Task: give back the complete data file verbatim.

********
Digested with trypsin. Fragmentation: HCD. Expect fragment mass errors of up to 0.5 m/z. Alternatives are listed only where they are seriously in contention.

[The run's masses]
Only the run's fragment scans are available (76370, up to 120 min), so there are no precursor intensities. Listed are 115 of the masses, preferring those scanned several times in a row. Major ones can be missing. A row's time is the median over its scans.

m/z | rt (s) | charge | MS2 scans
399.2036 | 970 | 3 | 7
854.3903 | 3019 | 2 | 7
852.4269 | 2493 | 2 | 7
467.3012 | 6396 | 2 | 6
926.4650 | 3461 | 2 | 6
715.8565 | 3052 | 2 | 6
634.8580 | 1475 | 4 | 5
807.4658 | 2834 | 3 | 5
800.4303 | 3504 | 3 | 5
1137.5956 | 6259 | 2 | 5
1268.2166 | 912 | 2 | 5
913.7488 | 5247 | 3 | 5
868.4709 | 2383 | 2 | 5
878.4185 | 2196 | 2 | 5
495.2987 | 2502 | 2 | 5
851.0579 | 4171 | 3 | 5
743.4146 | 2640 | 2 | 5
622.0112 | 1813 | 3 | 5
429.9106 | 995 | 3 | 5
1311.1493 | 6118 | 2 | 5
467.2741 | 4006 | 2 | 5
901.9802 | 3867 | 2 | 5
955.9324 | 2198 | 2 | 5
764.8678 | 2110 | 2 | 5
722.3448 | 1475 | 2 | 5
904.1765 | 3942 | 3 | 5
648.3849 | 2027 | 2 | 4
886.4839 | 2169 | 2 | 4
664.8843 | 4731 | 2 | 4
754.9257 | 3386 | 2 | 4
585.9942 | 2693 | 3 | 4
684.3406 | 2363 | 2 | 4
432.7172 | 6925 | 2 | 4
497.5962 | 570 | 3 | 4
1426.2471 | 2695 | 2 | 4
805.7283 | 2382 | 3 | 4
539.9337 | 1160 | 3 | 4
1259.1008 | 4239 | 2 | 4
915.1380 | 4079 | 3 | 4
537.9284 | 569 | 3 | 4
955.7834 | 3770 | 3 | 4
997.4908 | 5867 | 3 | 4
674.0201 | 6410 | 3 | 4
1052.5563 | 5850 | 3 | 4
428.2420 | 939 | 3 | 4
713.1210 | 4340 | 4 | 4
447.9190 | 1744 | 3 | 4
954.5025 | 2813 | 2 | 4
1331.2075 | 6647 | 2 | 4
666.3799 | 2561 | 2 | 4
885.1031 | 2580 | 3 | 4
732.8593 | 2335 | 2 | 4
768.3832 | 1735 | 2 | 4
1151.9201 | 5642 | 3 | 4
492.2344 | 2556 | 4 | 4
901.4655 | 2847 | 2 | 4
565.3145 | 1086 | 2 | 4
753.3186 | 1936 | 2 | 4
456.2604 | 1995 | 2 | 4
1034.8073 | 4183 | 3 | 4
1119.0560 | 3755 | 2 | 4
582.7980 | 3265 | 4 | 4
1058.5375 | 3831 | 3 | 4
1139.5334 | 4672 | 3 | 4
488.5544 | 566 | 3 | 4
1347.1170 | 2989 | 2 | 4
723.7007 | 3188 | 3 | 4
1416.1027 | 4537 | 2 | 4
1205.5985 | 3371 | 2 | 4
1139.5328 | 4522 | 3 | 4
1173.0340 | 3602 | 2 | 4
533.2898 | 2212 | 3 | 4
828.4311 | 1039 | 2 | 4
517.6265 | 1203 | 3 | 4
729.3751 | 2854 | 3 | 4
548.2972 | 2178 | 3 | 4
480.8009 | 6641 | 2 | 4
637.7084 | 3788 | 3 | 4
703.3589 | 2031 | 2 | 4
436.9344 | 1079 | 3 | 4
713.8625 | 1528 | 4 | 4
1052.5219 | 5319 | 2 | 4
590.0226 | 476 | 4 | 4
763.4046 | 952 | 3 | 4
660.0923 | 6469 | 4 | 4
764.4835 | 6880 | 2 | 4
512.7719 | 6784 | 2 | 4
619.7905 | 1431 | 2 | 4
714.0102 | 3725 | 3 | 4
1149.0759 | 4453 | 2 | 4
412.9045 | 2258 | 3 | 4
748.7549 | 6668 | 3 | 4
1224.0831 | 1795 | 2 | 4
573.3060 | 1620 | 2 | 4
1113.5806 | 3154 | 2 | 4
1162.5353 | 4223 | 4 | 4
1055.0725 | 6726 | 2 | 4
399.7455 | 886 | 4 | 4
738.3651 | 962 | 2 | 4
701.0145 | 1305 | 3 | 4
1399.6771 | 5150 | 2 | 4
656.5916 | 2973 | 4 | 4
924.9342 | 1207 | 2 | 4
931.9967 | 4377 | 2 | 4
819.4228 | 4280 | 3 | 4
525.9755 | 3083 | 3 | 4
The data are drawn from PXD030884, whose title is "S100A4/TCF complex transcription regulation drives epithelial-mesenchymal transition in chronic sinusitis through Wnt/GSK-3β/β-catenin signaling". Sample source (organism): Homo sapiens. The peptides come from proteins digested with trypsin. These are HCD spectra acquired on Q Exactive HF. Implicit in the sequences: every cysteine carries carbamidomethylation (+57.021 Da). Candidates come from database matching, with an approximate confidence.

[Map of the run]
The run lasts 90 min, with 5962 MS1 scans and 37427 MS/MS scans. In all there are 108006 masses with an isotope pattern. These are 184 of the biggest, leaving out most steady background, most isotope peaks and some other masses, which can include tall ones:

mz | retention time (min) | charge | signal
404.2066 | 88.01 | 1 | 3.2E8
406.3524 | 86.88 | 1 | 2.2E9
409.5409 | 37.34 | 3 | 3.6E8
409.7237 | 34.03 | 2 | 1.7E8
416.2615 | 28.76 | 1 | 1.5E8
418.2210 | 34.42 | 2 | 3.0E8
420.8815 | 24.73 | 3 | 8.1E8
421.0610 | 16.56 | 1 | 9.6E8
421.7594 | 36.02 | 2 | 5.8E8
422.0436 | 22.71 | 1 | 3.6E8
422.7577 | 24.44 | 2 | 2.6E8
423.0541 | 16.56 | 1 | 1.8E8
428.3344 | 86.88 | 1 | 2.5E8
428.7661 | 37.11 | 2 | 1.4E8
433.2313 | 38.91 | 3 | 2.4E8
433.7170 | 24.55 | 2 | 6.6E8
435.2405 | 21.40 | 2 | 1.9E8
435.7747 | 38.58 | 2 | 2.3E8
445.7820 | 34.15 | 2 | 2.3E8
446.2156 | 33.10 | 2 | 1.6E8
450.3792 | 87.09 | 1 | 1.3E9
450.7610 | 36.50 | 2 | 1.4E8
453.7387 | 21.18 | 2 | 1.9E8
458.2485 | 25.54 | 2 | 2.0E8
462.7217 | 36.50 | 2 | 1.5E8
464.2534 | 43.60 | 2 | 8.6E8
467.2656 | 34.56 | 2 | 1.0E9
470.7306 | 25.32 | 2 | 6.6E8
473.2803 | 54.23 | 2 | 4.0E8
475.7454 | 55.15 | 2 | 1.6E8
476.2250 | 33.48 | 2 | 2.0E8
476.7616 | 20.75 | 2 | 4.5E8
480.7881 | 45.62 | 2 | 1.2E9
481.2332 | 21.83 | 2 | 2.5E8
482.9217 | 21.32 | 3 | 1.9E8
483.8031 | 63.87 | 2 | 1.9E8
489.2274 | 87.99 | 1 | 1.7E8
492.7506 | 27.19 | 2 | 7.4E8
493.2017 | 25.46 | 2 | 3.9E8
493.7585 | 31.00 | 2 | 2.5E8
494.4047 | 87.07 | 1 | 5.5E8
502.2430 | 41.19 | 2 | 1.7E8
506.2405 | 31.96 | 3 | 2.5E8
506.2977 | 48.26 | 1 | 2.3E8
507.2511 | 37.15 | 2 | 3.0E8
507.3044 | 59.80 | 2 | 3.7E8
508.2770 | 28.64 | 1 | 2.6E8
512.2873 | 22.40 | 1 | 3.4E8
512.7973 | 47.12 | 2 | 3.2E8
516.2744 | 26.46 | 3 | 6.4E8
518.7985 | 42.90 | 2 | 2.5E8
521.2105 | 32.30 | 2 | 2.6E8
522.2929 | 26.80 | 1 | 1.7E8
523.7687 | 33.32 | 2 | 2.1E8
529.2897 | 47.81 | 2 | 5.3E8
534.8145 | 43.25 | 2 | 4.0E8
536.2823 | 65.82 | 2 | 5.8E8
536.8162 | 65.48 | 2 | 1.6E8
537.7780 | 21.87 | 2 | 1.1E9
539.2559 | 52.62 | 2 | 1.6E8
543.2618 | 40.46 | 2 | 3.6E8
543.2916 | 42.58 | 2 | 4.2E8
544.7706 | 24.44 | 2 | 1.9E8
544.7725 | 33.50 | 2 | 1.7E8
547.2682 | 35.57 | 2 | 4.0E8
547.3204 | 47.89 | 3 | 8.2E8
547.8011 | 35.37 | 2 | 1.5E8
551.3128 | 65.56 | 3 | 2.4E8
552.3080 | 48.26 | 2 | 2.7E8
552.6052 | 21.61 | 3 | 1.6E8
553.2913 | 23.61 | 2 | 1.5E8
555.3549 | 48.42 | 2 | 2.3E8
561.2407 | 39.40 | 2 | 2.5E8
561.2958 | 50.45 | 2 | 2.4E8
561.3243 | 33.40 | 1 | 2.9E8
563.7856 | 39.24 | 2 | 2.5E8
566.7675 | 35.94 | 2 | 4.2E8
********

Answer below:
Digested with trypsin. Fragmentation: HCD. Expect fragment mass errors of up to 0.5 m/z. Alternatives are listed only where they are seriously in contention.

[The run's masses]
Only the run's fragment scans are available (76370, up to 120 min), so there are no precursor intensities. Listed are 115 of the masses, preferring those scanned several times in a row. Major ones can be missing. A row's time is the median over its scans.

m/z | rt (s) | charge | MS2 scans
399.2036 | 970 | 3 | 7
854.3903 | 3019 | 2 | 7
852.4269 | 2493 | 2 | 7
467.3012 | 6396 | 2 | 6
926.4650 | 3461 | 2 | 6
715.8565 | 3052 | 2 | 6
634.8580 | 1475 | 4 | 5
807.4658 | 2834 | 3 | 5
800.4303 | 3504 | 3 | 5
1137.5956 | 6259 | 2 | 5
1268.2166 | 912 | 2 | 5
913.7488 | 5247 | 3 | 5
868.4709 | 2383 | 2 | 5
878.4185 | 2196 | 2 | 5
495.2987 | 2502 | 2 | 5
851.0579 | 4171 | 3 | 5
743.4146 | 2640 | 2 | 5
622.0112 | 1813 | 3 | 5
429.9106 | 995 | 3 | 5
1311.1493 | 6118 | 2 | 5
467.2741 | 4006 | 2 | 5
901.9802 | 3867 | 2 | 5
955.9324 | 2198 | 2 | 5
764.8678 | 2110 | 2 | 5
722.3448 | 1475 | 2 | 5
904.1765 | 3942 | 3 | 5
648.3849 | 2027 | 2 | 4
886.4839 | 2169 | 2 | 4
664.8843 | 4731 | 2 | 4
754.9257 | 3386 | 2 | 4
585.9942 | 2693 | 3 | 4
684.3406 | 2363 | 2 | 4
432.7172 | 6925 | 2 | 4
497.5962 | 570 | 3 | 4
1426.2471 | 2695 | 2 | 4
805.7283 | 2382 | 3 | 4
539.9337 | 1160 | 3 | 4
1259.1008 | 4239 | 2 | 4
915.1380 | 4079 | 3 | 4
537.9284 | 569 | 3 | 4
955.7834 | 3770 | 3 | 4
997.4908 | 5867 | 3 | 4
674.0201 | 6410 | 3 | 4
1052.5563 | 5850 | 3 | 4
428.2420 | 939 | 3 | 4
713.1210 | 4340 | 4 | 4
447.9190 | 1744 | 3 | 4
954.5025 | 2813 | 2 | 4
1331.2075 | 6647 | 2 | 4
666.3799 | 2561 | 2 | 4
885.1031 | 2580 | 3 | 4
732.8593 | 2335 | 2 | 4
768.3832 | 1735 | 2 | 4
1151.9201 | 5642 | 3 | 4
492.2344 | 2556 | 4 | 4
901.4655 | 2847 | 2 | 4
565.3145 | 1086 | 2 | 4
753.3186 | 1936 | 2 | 4
456.2604 | 1995 | 2 | 4
1034.8073 | 4183 | 3 | 4
1119.0560 | 3755 | 2 | 4
582.7980 | 3265 | 4 | 4
1058.5375 | 3831 | 3 | 4
1139.5334 | 4672 | 3 | 4
488.5544 | 566 | 3 | 4
1347.1170 | 2989 | 2 | 4
723.7007 | 3188 | 3 | 4
1416.1027 | 4537 | 2 | 4
1205.5985 | 3371 | 2 | 4
1139.5328 | 4522 | 3 | 4
1173.0340 | 3602 | 2 | 4
533.2898 | 2212 | 3 | 4
828.4311 | 1039 | 2 | 4
517.6265 | 1203 | 3 | 4
729.3751 | 2854 | 3 | 4
548.2972 | 2178 | 3 | 4
480.8009 | 6641 | 2 | 4
637.7084 | 3788 | 3 | 4
703.3589 | 2031 | 2 | 4
436.9344 | 1079 | 3 | 4
713.8625 | 1528 | 4 | 4
1052.5219 | 5319 | 2 | 4
590.0226 | 476 | 4 | 4
763.4046 | 952 | 3 | 4
660.0923 | 6469 | 4 | 4
764.4835 | 6880 | 2 | 4
512.7719 | 6784 | 2 | 4
619.7905 | 1431 | 2 | 4
714.0102 | 3725 | 3 | 4
1149.0759 | 4453 | 2 | 4
412.9045 | 2258 | 3 | 4
748.7549 | 6668 | 3 | 4
1224.0831 | 1795 | 2 | 4
573.3060 | 1620 | 2 | 4
1113.5806 | 3154 | 2 | 4
1162.5353 | 4223 | 4 | 4
1055.0725 | 6726 | 2 | 4
399.7455 | 886 | 4 | 4
738.3651 | 962 | 2 | 4
701.0145 | 1305 | 3 | 4
1399.6771 | 5150 | 2 | 4
656.5916 | 2973 | 4 | 4
924.9342 | 1207 | 2 | 4
931.9967 | 4377 | 2 | 4
819.4228 | 4280 | 3 | 4
525.9755 | 3083 | 3 | 4
The data are drawn from PXD030884, whose title is "S100A4/TCF complex transcription regulation drives epithelial-mesenchymal transition in chronic sinusitis through Wnt/GSK-3β/β-catenin signaling". Sample source (organism): Homo sapiens. The peptides come from proteins digested with trypsin. These are HCD spectra acquired on Q Exactive HF. Implicit in the sequences: every cysteine carries carbamidomethylation (+57.021 Da). Candidates come from database matching, with an approximate confidence.

[Map of the run]
The run lasts 90 min, with 5962 MS1 scans and 37427 MS/MS scans. In all there are 108006 masses with an isotope pattern. These are 184 of the biggest, leaving out most steady background, most isotope peaks and some other masses, which can include tall ones:

mz | retention time (min) | charge | signal
404.2066 | 88.01 | 1 | 3.2E8
406.3524 | 86.88 | 1 | 2.2E9
409.5409 | 37.34 | 3 | 3.6E8
409.7237 | 34.03 | 2 | 1.7E8
416.2615 | 28.76 | 1 | 1.5E8
418.2210 | 34.42 | 2 | 3.0E8
420.8815 | 24.73 | 3 | 8.1E8
421.0610 | 16.56 | 1 | 9.6E8
421.7594 | 36.02 | 2 | 5.8E8
422.0436 | 22.71 | 1 | 3.6E8
422.7577 | 24.44 | 2 | 2.6E8
423.0541 | 16.56 | 1 | 1.8E8
428.3344 | 86.88 | 1 | 2.5E8
428.7661 | 37.11 | 2 | 1.4E8
433.2313 | 38.91 | 3 | 2.4E8
433.7170 | 24.55 | 2 | 6.6E8
435.2405 | 21.40 | 2 | 1.9E8
435.7747 | 38.58 | 2 | 2.3E8
445.7820 | 34.15 | 2 | 2.3E8
446.2156 | 33.10 | 2 | 1.6E8
450.3792 | 87.09 | 1 | 1.3E9
450.7610 | 36.50 | 2 | 1.4E8
453.7387 | 21.18 | 2 | 1.9E8
458.2485 | 25.54 | 2 | 2.0E8
462.7217 | 36.50 | 2 | 1.5E8
464.2534 | 43.60 | 2 | 8.6E8
467.2656 | 34.56 | 2 | 1.0E9
470.7306 | 25.32 | 2 | 6.6E8
473.2803 | 54.23 | 2 | 4.0E8
475.7454 | 55.15 | 2 | 1.6E8
476.2250 | 33.48 | 2 | 2.0E8
476.7616 | 20.75 | 2 | 4.5E8
480.7881 | 45.62 | 2 | 1.2E9
481.2332 | 21.83 | 2 | 2.5E8
482.9217 | 21.32 | 3 | 1.9E8
483.8031 | 63.87 | 2 | 1.9E8
489.2274 | 87.99 | 1 | 1.7E8
492.7506 | 27.19 | 2 | 7.4E8
493.2017 | 25.46 | 2 | 3.9E8
493.7585 | 31.00 | 2 | 2.5E8
494.4047 | 87.07 | 1 | 5.5E8
502.2430 | 41.19 | 2 | 1.7E8
506.2405 | 31.96 | 3 | 2.5E8
506.2977 | 48.26 | 1 | 2.3E8
507.2511 | 37.15 | 2 | 3.0E8
507.3044 | 59.80 | 2 | 3.7E8
508.2770 | 28.64 | 1 | 2.6E8
512.2873 | 22.40 | 1 | 3.4E8
512.7973 | 47.12 | 2 | 3.2E8
516.2744 | 26.46 | 3 | 6.4E8
518.7985 | 42.90 | 2 | 2.5E8
521.2105 | 32.30 | 2 | 2.6E8
522.2929 | 26.80 | 1 | 1.7E8
523.7687 | 33.32 | 2 | 2.1E8
529.2897 | 47.81 | 2 | 5.3E8
534.8145 | 43.25 | 2 | 4.0E8
536.2823 | 65.82 | 2 | 5.8E8
536.8162 | 65.48 | 2 | 1.6E8
537.7780 | 21.87 | 2 | 1.1E9
539.2559 | 52.62 | 2 | 1.6E8
543.2618 | 40.46 | 2 | 3.6E8
543.2916 | 42.58 | 2 | 4.2E8
544.7706 | 24.44 | 2 | 1.9E8
544.7725 | 33.50 | 2 | 1.7E8
547.2682 | 35.57 | 2 | 4.0E8
547.3204 | 47.89 | 3 | 8.2E8
547.8011 | 35.37 | 2 | 1.5E8
551.3128 | 65.56 | 3 | 2.4E8
552.3080 | 48.26 | 2 | 2.7E8
552.6052 | 21.61 | 3 | 1.6E8
553.2913 | 23.61 | 2 | 1.5E8
555.3549 | 48.42 | 2 | 2.3E8
561.2407 | 39.40 | 2 | 2.5E8
561.2958 | 50.45 | 2 | 2.4E8
561.3243 | 33.40 | 1 | 2.9E8
563.7856 | 39.24 | 2 | 2.5E8
566.7675 | 35.94 | 2 | 4.2E8